A biopsychosocial primary care intervention (Back on Track) versus primary care as usual in a subgroup of people with chronic low back pain: protocol for a randomised, controlled trial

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Abstract

Multidisciplinary biopsychosocial interventions are effective at improving functional disability in people with chronic low back pain. However, these interventions are often expensive and have long waiting times before treatment starts. Therefore, implementing biopsychosocial interventions in primary care settings may be of interest. Because people with chronic low back pain show different biopsychosocial profiles, they might respond differently to specific interventions.This study will investigate the difference in (cost) effectiveness between a biopsychosocial primary care intervention, Back on Track, and primary care physiotherapy as usual in a subgroup of adults with chronic low back pain.Double-blind, multicentre (n = 8), randomised, controlled trial.Eighty-six adults with chronic low back pain, aged 18 to 65 years, experiencing low to moderate levels of disability and in whom the contributing role of psychosocial factors to this disability is restricted.The Back on Track intervention: four individual and eight group sessions, based on biopsychosocial approaches from multidisciplinary pain rehabilitation programs and provided by trained physiotherapists.Primary care physiotherapy as usual.The primary outcome is functional disability (Quebec Back Pain Disability Scale) at post treatment, and 3-month and 12-month follow-up. Secondary measures are: credibility and expectancy, anxiety and depression, catastrophising, pain intensity, kinesiophobia, self-efficacy, participant's global perceived effect, cost-effectiveness, and cost-utility estimated with cost diaries and quality-adjusted life years.Linear mixed models using an intention-to-treat principle. Incremental cost-effectiveness and cost-utility ratios will be calculated and plotted on a cost-effectiveness plane.This study will provide useful information on a biopsychosocial intervention for chronic low back pain in primary care settings. Australian Physiotherapy Association. Published by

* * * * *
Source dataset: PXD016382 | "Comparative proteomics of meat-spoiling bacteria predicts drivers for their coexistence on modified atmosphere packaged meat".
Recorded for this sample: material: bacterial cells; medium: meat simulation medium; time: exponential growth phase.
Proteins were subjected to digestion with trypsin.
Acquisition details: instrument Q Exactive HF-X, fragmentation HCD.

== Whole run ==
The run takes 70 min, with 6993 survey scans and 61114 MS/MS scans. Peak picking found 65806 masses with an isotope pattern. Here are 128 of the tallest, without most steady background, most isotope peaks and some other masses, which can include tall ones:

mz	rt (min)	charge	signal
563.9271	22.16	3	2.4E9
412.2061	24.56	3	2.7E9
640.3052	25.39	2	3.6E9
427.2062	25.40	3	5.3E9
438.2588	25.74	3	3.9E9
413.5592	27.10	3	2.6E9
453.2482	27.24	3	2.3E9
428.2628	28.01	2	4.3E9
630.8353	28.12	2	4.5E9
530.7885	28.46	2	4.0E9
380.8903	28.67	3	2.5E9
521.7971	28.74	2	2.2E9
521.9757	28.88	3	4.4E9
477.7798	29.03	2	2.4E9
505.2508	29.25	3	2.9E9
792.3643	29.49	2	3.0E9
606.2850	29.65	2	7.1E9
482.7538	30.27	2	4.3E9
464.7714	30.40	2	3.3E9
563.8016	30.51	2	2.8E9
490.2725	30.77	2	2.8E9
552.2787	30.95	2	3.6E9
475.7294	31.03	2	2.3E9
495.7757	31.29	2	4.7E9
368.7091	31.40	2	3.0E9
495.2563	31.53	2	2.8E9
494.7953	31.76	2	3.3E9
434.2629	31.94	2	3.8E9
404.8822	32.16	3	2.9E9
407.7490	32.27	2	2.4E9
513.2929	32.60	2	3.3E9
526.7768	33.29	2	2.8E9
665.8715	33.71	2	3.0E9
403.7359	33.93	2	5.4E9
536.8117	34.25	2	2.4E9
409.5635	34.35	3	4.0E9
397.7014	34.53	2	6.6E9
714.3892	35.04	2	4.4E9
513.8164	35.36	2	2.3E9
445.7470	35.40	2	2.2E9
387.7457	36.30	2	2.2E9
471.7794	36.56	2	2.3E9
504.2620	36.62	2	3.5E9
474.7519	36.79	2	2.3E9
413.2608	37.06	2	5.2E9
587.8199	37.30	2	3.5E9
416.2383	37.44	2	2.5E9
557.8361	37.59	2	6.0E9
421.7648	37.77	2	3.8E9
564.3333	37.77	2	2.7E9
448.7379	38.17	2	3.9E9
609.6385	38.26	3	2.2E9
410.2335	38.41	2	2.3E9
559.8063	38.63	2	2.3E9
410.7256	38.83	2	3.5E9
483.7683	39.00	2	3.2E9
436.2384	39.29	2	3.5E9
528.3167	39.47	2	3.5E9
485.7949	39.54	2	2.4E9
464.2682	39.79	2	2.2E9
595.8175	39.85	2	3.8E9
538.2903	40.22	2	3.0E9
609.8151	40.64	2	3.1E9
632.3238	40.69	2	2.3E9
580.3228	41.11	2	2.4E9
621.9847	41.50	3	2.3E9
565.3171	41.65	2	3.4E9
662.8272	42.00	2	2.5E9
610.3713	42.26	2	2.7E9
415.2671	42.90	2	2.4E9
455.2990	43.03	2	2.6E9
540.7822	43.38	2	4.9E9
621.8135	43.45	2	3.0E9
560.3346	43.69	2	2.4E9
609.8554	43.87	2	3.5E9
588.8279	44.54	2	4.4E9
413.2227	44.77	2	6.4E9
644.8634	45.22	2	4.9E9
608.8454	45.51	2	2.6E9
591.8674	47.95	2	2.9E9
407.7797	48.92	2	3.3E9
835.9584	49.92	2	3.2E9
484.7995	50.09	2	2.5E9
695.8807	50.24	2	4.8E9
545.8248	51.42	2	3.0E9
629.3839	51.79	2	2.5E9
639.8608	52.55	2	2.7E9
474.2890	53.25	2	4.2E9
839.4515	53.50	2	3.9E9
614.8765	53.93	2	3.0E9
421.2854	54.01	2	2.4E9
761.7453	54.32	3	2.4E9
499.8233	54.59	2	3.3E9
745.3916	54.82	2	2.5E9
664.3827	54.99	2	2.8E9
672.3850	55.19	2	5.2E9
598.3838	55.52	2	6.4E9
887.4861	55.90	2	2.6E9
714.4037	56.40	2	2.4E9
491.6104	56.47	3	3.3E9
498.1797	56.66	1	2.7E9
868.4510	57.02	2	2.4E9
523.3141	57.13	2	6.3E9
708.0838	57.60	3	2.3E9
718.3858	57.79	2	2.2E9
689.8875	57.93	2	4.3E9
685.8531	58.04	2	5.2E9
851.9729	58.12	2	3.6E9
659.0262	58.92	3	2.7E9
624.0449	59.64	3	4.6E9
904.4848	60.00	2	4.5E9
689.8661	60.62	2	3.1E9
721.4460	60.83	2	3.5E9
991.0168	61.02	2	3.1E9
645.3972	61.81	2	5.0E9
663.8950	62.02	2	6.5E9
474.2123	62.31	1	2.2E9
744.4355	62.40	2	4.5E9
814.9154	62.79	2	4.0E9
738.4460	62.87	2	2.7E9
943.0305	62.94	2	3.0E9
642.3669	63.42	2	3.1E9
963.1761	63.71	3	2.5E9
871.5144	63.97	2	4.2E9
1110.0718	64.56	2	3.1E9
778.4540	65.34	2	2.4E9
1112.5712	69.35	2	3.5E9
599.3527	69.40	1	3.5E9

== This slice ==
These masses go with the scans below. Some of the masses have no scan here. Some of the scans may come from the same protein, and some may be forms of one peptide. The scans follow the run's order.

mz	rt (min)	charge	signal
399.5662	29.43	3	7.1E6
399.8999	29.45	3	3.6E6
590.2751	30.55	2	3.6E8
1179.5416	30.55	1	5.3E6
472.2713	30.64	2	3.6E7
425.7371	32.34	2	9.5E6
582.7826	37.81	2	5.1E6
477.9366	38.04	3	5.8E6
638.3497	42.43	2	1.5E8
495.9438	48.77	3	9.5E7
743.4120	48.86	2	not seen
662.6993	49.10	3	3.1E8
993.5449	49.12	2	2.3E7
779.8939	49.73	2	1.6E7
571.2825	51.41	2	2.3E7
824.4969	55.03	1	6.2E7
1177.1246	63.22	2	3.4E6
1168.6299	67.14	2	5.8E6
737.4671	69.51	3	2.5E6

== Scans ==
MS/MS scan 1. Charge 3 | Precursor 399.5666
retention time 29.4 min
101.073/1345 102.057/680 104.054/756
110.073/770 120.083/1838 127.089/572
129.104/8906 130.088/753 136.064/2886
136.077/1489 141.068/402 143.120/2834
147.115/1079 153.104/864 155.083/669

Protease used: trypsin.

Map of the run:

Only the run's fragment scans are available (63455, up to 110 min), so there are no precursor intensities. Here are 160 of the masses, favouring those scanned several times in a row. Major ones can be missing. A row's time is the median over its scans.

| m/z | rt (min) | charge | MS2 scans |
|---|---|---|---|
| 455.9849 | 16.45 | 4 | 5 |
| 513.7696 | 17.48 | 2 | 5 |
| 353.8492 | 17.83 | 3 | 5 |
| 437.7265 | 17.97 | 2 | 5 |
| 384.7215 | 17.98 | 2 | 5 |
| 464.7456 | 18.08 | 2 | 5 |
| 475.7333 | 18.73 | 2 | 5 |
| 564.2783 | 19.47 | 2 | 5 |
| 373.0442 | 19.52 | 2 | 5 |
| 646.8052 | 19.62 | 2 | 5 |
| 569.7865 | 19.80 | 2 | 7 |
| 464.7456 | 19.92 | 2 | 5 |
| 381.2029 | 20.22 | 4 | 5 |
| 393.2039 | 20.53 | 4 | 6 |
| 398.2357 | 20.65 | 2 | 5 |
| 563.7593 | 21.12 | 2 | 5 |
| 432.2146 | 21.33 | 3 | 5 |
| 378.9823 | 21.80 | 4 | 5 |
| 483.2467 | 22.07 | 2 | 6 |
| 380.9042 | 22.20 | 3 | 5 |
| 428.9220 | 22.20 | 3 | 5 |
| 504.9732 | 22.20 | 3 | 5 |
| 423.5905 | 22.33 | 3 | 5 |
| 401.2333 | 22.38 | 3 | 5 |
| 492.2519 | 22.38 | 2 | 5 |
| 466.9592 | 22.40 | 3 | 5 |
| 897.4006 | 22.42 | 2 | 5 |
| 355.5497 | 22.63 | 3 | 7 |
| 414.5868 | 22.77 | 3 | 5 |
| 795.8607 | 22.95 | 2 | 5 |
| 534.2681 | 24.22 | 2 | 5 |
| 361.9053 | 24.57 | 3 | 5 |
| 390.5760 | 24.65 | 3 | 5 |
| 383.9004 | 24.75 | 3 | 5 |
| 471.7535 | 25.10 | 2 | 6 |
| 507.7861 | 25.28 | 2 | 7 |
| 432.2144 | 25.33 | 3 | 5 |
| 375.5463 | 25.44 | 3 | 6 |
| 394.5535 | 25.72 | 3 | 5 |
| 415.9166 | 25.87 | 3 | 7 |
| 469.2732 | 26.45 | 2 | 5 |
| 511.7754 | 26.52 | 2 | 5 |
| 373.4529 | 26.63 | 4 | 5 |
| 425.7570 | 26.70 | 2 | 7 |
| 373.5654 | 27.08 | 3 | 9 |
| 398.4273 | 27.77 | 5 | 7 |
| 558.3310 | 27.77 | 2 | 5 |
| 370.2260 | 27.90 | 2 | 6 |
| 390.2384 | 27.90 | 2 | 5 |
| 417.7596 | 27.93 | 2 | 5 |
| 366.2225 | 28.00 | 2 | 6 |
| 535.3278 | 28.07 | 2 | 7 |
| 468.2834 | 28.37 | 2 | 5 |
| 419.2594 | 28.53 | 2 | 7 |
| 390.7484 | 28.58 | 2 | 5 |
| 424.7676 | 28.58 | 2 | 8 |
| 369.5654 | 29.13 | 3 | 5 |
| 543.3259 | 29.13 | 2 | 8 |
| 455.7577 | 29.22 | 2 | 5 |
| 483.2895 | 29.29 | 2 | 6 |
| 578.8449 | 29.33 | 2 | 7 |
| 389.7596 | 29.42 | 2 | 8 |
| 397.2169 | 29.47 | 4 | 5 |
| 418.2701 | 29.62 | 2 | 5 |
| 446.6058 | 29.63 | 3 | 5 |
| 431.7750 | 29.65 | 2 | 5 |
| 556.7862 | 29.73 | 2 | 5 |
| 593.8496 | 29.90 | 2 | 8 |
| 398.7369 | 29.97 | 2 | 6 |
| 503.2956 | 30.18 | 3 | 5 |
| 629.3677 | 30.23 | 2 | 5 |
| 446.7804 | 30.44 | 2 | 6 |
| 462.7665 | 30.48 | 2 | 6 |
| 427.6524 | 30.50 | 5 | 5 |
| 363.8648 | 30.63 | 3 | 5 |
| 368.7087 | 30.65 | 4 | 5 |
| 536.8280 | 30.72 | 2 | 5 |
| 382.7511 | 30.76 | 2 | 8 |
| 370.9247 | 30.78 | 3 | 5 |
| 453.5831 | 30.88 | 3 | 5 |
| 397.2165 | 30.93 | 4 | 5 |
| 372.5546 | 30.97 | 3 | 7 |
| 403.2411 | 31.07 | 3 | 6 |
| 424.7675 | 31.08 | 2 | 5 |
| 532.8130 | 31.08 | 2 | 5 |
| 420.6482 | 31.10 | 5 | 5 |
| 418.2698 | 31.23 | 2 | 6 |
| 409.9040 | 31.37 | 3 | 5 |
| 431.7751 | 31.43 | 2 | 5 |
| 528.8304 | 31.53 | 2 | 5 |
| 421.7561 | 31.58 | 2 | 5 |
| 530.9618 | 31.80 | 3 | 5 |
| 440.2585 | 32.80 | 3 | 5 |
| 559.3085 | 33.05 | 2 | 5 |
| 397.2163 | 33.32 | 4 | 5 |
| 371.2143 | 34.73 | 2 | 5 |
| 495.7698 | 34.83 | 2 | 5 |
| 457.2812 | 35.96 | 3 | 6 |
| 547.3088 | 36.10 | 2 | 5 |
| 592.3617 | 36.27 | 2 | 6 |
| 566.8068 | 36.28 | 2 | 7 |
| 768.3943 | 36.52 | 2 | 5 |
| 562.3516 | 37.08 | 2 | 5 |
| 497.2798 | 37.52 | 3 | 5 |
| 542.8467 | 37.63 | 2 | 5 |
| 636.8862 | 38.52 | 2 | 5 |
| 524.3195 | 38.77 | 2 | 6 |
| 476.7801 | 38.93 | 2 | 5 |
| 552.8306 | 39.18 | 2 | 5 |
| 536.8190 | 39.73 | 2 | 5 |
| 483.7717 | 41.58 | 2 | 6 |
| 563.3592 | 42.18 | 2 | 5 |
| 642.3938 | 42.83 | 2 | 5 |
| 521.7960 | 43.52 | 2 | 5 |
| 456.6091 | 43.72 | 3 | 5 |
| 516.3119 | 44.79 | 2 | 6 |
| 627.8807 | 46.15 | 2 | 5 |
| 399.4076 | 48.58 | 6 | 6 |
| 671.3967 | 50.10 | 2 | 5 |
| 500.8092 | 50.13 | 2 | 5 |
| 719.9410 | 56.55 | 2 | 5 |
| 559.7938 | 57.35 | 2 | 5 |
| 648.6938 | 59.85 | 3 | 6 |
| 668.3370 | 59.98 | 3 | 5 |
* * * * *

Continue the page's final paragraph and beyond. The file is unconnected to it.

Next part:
Original languageEnglish
Pages (from-to)155
JournalJournal of Physiotherapy
Volume61
Issue number3
DOIs
Publication statusPublished - 1 Jan 2015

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